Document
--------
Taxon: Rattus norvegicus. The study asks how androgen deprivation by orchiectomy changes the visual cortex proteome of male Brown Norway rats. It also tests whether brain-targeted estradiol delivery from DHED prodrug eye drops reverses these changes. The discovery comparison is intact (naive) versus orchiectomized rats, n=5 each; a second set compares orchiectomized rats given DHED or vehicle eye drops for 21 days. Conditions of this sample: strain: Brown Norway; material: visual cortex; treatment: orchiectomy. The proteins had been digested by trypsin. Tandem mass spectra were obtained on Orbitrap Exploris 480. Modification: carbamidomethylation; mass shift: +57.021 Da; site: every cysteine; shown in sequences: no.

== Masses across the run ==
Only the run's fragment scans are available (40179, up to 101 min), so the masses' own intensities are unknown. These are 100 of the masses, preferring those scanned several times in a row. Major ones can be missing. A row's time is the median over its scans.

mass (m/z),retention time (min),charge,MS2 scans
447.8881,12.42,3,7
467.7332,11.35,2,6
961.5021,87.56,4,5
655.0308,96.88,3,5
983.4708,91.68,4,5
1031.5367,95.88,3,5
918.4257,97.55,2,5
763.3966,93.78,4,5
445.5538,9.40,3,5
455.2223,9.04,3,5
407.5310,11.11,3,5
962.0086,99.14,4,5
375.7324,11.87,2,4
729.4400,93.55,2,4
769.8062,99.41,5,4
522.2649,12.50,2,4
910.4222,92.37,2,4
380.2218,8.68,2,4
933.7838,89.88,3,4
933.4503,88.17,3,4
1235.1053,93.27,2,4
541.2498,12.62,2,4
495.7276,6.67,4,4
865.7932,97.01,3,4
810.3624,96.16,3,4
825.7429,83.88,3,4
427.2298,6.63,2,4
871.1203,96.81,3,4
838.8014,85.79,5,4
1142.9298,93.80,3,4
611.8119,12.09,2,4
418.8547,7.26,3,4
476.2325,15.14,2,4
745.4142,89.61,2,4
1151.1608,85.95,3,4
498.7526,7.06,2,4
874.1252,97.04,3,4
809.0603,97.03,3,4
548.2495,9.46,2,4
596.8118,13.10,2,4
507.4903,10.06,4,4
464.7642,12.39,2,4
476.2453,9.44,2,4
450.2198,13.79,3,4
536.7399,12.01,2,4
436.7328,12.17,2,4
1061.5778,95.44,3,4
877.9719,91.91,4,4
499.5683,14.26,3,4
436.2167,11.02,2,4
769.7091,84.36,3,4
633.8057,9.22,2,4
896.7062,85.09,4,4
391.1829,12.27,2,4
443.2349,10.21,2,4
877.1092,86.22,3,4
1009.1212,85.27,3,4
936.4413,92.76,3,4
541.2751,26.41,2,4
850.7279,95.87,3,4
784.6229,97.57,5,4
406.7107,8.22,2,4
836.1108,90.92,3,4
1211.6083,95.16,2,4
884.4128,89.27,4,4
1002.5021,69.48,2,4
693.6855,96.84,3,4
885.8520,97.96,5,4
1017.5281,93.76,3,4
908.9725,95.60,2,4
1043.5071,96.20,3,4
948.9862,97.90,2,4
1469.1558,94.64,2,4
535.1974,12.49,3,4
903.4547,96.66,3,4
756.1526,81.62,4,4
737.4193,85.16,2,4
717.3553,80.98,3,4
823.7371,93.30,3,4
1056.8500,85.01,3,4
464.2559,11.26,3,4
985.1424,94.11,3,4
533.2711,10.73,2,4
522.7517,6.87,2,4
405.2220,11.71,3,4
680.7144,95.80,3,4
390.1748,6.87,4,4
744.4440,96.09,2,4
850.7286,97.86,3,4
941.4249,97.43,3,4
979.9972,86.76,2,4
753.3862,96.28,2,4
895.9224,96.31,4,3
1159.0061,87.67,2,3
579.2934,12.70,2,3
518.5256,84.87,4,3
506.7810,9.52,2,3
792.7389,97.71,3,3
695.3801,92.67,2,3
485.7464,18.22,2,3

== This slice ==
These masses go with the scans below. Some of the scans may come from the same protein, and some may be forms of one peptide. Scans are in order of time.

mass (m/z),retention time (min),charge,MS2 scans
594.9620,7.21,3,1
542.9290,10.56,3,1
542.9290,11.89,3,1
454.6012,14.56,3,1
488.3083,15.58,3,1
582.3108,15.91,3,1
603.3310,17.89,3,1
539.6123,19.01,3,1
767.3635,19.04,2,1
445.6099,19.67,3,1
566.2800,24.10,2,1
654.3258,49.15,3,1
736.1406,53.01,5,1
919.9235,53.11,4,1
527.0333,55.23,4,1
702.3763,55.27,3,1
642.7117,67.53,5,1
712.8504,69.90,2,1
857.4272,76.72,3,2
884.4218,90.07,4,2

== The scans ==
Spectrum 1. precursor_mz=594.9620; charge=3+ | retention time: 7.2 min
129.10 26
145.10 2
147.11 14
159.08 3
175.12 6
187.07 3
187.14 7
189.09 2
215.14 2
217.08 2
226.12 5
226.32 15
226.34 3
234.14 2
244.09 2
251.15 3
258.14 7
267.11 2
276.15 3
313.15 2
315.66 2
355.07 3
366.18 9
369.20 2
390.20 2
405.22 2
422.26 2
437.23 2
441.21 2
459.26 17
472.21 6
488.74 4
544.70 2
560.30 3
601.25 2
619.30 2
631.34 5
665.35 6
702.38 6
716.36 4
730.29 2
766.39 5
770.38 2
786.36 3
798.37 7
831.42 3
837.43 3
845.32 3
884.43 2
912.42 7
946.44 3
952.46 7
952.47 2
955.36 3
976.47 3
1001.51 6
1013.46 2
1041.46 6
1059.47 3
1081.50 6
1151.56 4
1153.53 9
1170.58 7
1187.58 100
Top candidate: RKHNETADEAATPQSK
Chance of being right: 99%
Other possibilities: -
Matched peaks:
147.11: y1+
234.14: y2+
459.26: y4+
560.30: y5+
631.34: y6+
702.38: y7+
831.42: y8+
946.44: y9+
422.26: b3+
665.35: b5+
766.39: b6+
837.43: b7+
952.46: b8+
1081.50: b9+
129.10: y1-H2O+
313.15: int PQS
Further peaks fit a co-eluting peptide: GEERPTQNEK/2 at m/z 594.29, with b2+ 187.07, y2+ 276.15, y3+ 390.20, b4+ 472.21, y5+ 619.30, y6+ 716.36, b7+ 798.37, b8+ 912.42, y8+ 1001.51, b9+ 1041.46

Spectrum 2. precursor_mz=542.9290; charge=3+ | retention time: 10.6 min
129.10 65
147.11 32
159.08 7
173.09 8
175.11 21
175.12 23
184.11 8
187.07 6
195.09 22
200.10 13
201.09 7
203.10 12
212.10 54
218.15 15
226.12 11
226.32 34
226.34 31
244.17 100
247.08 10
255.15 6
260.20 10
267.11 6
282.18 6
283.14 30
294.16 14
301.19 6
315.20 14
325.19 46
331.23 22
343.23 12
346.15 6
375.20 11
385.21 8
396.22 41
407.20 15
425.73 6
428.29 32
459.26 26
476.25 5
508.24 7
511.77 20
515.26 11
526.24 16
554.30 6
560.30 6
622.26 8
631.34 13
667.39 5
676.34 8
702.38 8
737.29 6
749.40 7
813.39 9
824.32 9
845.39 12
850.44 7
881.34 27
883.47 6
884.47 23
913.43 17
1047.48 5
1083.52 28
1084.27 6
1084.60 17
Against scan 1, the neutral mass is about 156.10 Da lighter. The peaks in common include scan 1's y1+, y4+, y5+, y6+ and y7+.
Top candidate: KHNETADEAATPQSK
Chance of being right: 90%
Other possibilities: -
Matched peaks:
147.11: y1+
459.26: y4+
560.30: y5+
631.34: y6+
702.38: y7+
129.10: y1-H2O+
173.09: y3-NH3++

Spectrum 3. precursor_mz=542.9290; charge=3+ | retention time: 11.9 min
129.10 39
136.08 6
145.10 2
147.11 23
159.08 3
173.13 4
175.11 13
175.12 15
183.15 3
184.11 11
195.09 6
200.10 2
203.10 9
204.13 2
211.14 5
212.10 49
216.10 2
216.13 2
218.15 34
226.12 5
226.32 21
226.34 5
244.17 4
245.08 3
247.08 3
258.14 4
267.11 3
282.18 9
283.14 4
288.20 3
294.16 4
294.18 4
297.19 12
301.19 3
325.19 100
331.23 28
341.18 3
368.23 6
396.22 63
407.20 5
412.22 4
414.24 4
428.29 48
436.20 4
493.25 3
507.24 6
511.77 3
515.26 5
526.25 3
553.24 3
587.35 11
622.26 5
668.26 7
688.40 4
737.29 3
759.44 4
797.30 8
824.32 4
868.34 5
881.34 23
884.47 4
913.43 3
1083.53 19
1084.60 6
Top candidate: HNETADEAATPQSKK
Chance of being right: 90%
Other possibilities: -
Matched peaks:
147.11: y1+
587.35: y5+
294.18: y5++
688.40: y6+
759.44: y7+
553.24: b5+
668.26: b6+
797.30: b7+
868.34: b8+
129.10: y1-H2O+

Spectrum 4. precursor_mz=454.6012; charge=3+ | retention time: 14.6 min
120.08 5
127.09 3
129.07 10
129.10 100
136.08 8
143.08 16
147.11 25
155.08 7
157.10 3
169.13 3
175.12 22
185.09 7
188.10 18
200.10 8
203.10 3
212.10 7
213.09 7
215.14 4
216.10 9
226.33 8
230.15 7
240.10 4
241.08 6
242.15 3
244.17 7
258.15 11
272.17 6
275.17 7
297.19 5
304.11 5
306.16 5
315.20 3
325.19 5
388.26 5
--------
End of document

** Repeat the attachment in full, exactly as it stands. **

Taxon: Rattus norvegicus. The study asks how androgen deprivation by orchiectomy changes the visual cortex proteome of male Brown Norway rats. It also tests whether brain-targeted estradiol delivery from DHED prodrug eye drops reverses these changes. The discovery comparison is intact (naive) versus orchiectomized rats, n=5 each; a second set compares orchiectomized rats given DHED or vehicle eye drops for 21 days. Conditions of this sample: strain: Brown Norway; material: visual cortex; treatment: orchiectomy. The proteins had been digested by trypsin. Tandem mass spectra were obtained on Orbitrap Exploris 480. Modification: carbamidomethylation; mass shift: +57.021 Da; site: every cysteine; shown in sequences: no.

== Masses across the run ==
Only the run's fragment scans are available (40179, up to 101 min), so the masses' own intensities are unknown. These are 100 of the masses, preferring those scanned several times in a row. Major ones can be missing. A row's time is the median over its scans.

mass (m/z),retention time (min),charge,MS2 scans
447.8881,12.42,3,7
467.7332,11.35,2,6
961.5021,87.56,4,5
655.0308,96.88,3,5
983.4708,91.68,4,5
1031.5367,95.88,3,5
918.4257,97.55,2,5
763.3966,93.78,4,5
445.5538,9.40,3,5
455.2223,9.04,3,5
407.5310,11.11,3,5
962.0086,99.14,4,5
375.7324,11.87,2,4
729.4400,93.55,2,4
769.8062,99.41,5,4
522.2649,12.50,2,4
910.4222,92.37,2,4
380.2218,8.68,2,4
933.7838,89.88,3,4
933.4503,88.17,3,4
1235.1053,93.27,2,4
541.2498,12.62,2,4
495.7276,6.67,4,4
865.7932,97.01,3,4
810.3624,96.16,3,4
825.7429,83.88,3,4
427.2298,6.63,2,4
871.1203,96.81,3,4
838.8014,85.79,5,4
1142.9298,93.80,3,4
611.8119,12.09,2,4
418.8547,7.26,3,4
476.2325,15.14,2,4
745.4142,89.61,2,4
1151.1608,85.95,3,4
498.7526,7.06,2,4
874.1252,97.04,3,4
809.0603,97.03,3,4
548.2495,9.46,2,4
596.8118,13.10,2,4
507.4903,10.06,4,4
464.7642,12.39,2,4
476.2453,9.44,2,4
450.2198,13.79,3,4
536.7399,12.01,2,4
436.7328,12.17,2,4
1061.5778,95.44,3,4
877.9719,91.91,4,4
499.5683,14.26,3,4
436.2167,11.02,2,4
769.7091,84.36,3,4
633.8057,9.22,2,4
896.7062,85.09,4,4
391.1829,12.27,2,4
443.2349,10.21,2,4
877.1092,86.22,3,4
1009.1212,85.27,3,4
936.4413,92.76,3,4
541.2751,26.41,2,4
850.7279,95.87,3,4
784.6229,97.57,5,4
406.7107,8.22,2,4
836.1108,90.92,3,4
1211.6083,95.16,2,4
884.4128,89.27,4,4
1002.5021,69.48,2,4
693.6855,96.84,3,4
885.8520,97.96,5,4
1017.5281,93.76,3,4
908.9725,95.60,2,4
1043.5071,96.20,3,4
948.9862,97.90,2,4
1469.1558,94.64,2,4
535.1974,12.49,3,4
903.4547,96.66,3,4
756.1526,81.62,4,4
737.4193,85.16,2,4
717.3553,80.98,3,4
823.7371,93.30,3,4
1056.8500,85.01,3,4
464.2559,11.26,3,4
985.1424,94.11,3,4
533.2711,10.73,2,4
522.7517,6.87,2,4
405.2220,11.71,3,4
680.7144,95.80,3,4
390.1748,6.87,4,4
744.4440,96.09,2,4
850.7286,97.86,3,4
941.4249,97.43,3,4
979.9972,86.76,2,4
753.3862,96.28,2,4
895.9224,96.31,4,3
1159.0061,87.67,2,3
579.2934,12.70,2,3
518.5256,84.87,4,3
506.7810,9.52,2,3
792.7389,97.71,3,3
695.3801,92.67,2,3
485.7464,18.22,2,3

== This slice ==
These masses go with the scans below. Some of the scans may come from the same protein, and some may be forms of one peptide. Scans are in order of time.

mass (m/z),retention time (min),charge,MS2 scans
594.9620,7.21,3,1
542.9290,10.56,3,1
542.9290,11.89,3,1
454.6012,14.56,3,1
488.3083,15.58,3,1
582.3108,15.91,3,1
603.3310,17.89,3,1
539.6123,19.01,3,1
767.3635,19.04,2,1
445.6099,19.67,3,1
566.2800,24.10,2,1
654.3258,49.15,3,1
736.1406,53.01,5,1
919.9235,53.11,4,1
527.0333,55.23,4,1
702.3763,55.27,3,1
642.7117,67.53,5,1
712.8504,69.90,2,1
857.4272,76.72,3,2
884.4218,90.07,4,2

== The scans ==
Spectrum 1. precursor_mz=594.9620; charge=3+ | retention time: 7.2 min
129.10 26
145.10 2
147.11 14
159.08 3
175.12 6
187.07 3
187.14 7
189.09 2
215.14 2
217.08 2
226.12 5
226.32 15
226.34 3
234.14 2
244.09 2
251.15 3
258.14 7
267.11 2
276.15 3
313.15 2
315.66 2
355.07 3
366.18 9
369.20 2
390.20 2
405.22 2
422.26 2
437.23 2
441.21 2
459.26 17
472.21 6
488.74 4
544.70 2
560.30 3
601.25 2
619.30 2
631.34 5
665.35 6
702.38 6
716.36 4
730.29 2
766.39 5
770.38 2
786.36 3
798.37 7
831.42 3
837.43 3
845.32 3
884.43 2
912.42 7
946.44 3
952.46 7
952.47 2
955.36 3
976.47 3
1001.51 6
1013.46 2
1041.46 6
1059.47 3
1081.50 6
1151.56 4
1153.53 9
1170.58 7
1187.58 100
Top candidate: RKHNETADEAATPQSK
Chance of being right: 99%
Other possibilities: -
Matched peaks:
147.11: y1+
234.14: y2+
459.26: y4+
560.30: y5+
631.34: y6+
702.38: y7+
831.42: y8+
946.44: y9+
422.26: b3+
665.35: b5+
766.39: b6+
837.43: b7+
952.46: b8+
1081.50: b9+
129.10: y1-H2O+
313.15: int PQS
Further peaks fit a co-eluting peptide: GEERPTQNEK/2 at m/z 594.29, with b2+ 187.07, y2+ 276.15, y3+ 390.20, b4+ 472.21, y5+ 619.30, y6+ 716.36, b7+ 798.37, b8+ 912.42, y8+ 1001.51, b9+ 1041.46

Spectrum 2. precursor_mz=542.9290; charge=3+ | retention time: 10.6 min
129.10 65
147.11 32
159.08 7
173.09 8
175.11 21
175.12 23
184.11 8
187.07 6
195.09 22
200.10 13
201.09 7
203.10 12
212.10 54
218.15 15
226.12 11
226.32 34
226.34 31
244.17 100
247.08 10
255.15 6
260.20 10
267.11 6
282.18 6
283.14 30
294.16 14
301.19 6
315.20 14
325.19 46
331.23 22
343.23 12
346.15 6
375.20 11
385.21 8
396.22 41
407.20 15
425.73 6
428.29 32
459.26 26
476.25 5
508.24 7
511.77 20
515.26 11
526.24 16
554.30 6
560.30 6
622.26 8
631.34 13
667.39 5
676.34 8
702.38 8
737.29 6
749.40 7
813.39 9
824.32 9
845.39 12
850.44 7
881.34 27
883.47 6
884.47 23
913.43 17
1047.48 5
1083.52 28
1084.27 6
1084.60 17
Against scan 1, the neutral mass is about 156.10 Da lighter. The peaks in common include scan 1's y1+, y4+, y5+, y6+ and y7+.
Top candidate: KHNETADEAATPQSK
Chance of being right: 90%
Other possibilities: -
Matched peaks:
147.11: y1+
459.26: y4+
560.30: y5+
631.34: y6+
702.38: y7+
129.10: y1-H2O+
173.09: y3-NH3++

Spectrum 3. precursor_mz=542.9290; charge=3+ | retention time: 11.9 min
129.10 39
136.08 6
145.10 2
147.11 23
159.08 3
173.13 4
175.11 13
175.12 15
183.15 3
184.11 11
195.09 6
200.10 2
203.10 9
204.13 2
211.14 5
212.10 49
216.10 2
216.13 2
218.15 34
226.12 5
226.32 21
226.34 5
244.17 4
245.08 3
247.08 3
258.14 4
267.11 3
282.18 9
283.14 4
288.20 3
294.16 4
294.18 4
297.19 12
301.19 3
325.19 100
331.23 28
341.18 3
368.23 6
396.22 63
407.20 5
412.22 4
414.24 4
428.29 48
436.20 4
493.25 3
507.24 6
511.77 3
515.26 5
526.25 3
553.24 3
587.35 11
622.26 5
668.26 7
688.40 4
737.29 3
759.44 4
797.30 8
824.32 4
868.34 5
881.34 23
884.47 4
913.43 3
1083.53 19
1084.60 6
Top candidate: HNETADEAATPQSKK
Chance of being right: 90%
Other possibilities: -
Matched peaks:
147.11: y1+
587.35: y5+
294.18: y5++
688.40: y6+
759.44: y7+
553.24: b5+
668.26: b6+
797.30: b7+
868.34: b8+
129.10: y1-H2O+

Spectrum 4. precursor_mz=454.6012; charge=3+ | retention time: 14.6 min
120.08 5
127.09 3
129.07 10
129.10 100
136.08 8
143.08 16
147.11 25
155.08 7
157.10 3
169.13 3
175.12 22
185.09 7
188.10 18
200.10 8
203.10 3
212.10 7
213.09 7
215.14 4
216.10 9
226.33 8
230.15 7
240.10 4
241.08 6
242.15 3
244.17 7
258.15 11
272.17 6
275.17 7
297.19 5
304.11 5
306.16 5
315.20 3
325.19 5
388.26 5